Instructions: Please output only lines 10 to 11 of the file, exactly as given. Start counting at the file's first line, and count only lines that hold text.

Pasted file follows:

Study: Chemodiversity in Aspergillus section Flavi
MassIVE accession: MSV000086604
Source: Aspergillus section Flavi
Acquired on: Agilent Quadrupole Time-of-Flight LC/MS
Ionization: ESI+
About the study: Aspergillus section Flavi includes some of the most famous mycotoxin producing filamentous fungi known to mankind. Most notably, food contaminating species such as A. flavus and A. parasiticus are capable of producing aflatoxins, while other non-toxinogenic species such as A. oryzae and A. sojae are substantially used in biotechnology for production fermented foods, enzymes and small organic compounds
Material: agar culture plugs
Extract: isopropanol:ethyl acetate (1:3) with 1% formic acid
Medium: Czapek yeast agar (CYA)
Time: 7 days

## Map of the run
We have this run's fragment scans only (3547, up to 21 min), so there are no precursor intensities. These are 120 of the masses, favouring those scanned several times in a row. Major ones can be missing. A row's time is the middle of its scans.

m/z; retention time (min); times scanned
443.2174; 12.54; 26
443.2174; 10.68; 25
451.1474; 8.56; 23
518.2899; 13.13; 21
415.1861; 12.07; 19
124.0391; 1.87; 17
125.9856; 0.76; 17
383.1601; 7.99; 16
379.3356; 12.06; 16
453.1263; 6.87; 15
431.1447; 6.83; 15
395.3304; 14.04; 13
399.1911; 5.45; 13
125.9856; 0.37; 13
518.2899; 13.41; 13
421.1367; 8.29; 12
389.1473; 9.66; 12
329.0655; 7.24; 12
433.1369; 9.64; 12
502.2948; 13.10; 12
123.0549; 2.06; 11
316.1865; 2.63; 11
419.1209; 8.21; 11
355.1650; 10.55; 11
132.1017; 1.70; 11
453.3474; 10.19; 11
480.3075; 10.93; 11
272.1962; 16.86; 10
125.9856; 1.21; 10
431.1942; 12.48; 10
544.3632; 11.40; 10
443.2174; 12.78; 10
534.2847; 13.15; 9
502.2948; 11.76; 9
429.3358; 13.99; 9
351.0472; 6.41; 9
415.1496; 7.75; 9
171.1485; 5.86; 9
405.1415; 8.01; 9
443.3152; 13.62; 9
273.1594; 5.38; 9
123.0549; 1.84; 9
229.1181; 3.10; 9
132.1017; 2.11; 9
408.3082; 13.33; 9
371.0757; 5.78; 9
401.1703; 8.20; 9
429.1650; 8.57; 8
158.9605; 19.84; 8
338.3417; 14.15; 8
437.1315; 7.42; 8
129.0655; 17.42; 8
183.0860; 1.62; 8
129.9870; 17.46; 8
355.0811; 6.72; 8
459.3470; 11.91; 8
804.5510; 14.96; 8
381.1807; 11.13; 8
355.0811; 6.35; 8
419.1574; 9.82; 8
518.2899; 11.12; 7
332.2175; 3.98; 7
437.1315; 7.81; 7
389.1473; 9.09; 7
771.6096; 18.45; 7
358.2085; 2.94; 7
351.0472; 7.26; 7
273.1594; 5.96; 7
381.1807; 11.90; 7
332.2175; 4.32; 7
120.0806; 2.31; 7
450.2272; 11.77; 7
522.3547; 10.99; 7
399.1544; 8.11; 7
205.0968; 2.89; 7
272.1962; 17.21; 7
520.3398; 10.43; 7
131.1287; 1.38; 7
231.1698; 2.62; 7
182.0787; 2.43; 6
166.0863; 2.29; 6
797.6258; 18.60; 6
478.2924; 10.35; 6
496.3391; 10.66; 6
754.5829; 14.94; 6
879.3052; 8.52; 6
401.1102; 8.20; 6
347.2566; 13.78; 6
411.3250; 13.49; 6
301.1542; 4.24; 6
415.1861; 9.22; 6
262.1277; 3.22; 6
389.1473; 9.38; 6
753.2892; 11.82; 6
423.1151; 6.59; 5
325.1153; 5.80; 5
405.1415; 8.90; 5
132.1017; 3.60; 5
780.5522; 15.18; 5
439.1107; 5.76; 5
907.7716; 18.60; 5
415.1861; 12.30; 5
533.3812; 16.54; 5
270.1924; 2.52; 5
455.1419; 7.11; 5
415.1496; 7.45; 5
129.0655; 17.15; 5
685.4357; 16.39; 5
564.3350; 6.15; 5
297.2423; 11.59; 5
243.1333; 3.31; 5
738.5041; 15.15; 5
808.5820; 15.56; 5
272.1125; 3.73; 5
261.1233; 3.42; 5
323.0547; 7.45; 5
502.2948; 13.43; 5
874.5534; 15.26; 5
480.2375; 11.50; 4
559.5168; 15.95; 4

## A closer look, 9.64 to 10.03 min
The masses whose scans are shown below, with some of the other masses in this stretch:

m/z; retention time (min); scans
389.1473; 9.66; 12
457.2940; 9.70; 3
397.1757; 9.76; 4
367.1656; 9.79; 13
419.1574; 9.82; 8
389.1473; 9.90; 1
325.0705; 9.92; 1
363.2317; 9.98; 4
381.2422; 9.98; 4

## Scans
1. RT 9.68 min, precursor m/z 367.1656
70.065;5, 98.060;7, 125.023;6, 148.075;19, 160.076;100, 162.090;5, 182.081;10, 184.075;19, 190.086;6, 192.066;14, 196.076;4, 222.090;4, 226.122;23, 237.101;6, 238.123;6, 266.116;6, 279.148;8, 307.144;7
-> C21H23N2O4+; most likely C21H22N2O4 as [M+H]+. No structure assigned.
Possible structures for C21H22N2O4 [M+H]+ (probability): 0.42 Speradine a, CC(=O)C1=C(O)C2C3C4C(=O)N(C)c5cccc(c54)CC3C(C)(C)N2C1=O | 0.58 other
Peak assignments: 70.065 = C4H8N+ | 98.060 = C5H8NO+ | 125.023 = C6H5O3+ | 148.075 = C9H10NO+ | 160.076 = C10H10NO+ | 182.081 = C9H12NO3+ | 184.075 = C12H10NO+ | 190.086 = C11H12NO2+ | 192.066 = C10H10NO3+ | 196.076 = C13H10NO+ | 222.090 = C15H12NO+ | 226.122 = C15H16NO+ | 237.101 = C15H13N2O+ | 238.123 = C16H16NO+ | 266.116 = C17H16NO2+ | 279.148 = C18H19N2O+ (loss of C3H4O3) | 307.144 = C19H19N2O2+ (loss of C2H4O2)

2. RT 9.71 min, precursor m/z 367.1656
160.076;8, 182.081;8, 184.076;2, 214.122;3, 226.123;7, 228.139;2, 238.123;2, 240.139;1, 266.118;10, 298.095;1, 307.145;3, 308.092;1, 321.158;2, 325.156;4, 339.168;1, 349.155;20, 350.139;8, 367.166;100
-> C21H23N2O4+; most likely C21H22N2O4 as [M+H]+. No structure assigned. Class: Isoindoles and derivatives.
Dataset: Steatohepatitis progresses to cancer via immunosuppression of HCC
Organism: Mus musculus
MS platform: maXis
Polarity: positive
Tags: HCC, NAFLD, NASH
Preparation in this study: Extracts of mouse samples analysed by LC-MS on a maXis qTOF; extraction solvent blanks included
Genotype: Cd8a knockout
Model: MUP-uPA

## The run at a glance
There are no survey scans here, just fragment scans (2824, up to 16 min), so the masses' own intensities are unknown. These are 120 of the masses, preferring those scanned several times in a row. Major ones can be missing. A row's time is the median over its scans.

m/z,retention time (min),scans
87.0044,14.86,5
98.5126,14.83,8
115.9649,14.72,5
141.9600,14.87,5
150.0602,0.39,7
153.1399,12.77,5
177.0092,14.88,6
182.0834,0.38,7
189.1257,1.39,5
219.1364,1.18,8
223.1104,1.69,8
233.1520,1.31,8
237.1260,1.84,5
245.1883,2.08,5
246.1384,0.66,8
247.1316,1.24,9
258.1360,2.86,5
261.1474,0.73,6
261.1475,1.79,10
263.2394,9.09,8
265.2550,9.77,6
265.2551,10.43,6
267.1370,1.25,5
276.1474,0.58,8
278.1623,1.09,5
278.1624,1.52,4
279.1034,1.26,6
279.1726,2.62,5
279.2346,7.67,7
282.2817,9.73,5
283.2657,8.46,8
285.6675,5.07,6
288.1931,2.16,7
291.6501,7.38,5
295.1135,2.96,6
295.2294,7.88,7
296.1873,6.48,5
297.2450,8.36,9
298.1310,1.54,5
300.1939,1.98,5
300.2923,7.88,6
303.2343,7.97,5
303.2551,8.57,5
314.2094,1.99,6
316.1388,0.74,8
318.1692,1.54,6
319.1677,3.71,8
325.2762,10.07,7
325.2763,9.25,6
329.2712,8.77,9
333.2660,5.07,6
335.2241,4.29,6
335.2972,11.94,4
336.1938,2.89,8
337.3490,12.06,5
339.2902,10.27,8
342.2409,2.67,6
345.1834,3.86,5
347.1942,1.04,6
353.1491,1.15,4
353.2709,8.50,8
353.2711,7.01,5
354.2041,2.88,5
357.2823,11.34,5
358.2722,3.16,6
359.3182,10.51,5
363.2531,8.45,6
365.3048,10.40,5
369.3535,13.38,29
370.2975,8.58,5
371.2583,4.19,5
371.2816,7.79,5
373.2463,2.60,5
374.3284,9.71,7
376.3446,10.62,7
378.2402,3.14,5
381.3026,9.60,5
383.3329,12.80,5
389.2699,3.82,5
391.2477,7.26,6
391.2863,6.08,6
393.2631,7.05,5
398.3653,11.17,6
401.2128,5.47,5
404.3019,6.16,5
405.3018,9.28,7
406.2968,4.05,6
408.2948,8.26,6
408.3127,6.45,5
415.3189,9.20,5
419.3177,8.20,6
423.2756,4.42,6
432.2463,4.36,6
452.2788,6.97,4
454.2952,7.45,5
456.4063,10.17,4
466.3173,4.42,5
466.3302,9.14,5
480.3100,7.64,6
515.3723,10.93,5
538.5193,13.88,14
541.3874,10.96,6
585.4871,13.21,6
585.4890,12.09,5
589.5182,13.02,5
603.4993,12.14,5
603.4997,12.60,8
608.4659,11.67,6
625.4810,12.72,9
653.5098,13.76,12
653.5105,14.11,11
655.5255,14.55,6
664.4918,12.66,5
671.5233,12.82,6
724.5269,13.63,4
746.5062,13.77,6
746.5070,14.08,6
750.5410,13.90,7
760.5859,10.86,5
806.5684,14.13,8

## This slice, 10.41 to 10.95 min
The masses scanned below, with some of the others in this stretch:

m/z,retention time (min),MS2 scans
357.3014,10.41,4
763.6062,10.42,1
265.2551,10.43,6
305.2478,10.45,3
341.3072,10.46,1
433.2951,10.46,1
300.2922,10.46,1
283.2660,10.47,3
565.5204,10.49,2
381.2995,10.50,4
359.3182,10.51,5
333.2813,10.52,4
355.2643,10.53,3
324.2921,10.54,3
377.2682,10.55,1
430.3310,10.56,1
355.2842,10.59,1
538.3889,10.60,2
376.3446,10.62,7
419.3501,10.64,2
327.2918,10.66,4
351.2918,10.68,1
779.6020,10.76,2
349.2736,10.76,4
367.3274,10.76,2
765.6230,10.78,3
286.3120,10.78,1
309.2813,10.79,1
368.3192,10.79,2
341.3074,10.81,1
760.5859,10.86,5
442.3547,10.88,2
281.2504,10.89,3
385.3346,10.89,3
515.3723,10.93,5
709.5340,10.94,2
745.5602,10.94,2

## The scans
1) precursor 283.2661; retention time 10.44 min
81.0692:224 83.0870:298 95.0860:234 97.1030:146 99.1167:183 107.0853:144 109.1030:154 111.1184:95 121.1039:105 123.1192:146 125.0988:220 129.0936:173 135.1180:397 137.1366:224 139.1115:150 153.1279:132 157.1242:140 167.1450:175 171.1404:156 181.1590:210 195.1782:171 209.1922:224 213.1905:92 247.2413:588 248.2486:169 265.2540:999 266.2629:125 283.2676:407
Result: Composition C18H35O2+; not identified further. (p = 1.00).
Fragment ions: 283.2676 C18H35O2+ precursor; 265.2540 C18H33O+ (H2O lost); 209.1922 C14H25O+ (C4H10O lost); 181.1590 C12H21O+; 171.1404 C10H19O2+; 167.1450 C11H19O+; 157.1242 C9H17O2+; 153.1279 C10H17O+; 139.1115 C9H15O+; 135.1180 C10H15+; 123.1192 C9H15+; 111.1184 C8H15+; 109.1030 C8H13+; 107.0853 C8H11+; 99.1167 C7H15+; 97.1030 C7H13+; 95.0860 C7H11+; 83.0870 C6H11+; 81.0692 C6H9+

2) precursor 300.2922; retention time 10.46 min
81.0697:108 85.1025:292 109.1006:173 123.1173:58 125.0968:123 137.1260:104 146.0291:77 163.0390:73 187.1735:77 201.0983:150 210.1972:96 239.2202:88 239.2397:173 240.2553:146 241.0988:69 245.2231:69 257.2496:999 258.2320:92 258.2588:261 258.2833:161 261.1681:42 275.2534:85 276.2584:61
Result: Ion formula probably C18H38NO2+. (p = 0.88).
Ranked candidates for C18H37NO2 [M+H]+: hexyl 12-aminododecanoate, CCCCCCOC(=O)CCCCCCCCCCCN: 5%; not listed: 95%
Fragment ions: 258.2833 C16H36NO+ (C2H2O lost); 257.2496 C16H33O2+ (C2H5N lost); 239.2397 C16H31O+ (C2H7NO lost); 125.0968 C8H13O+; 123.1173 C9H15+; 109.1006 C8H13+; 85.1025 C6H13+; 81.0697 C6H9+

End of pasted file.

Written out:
Time: 7 days

## Map of the run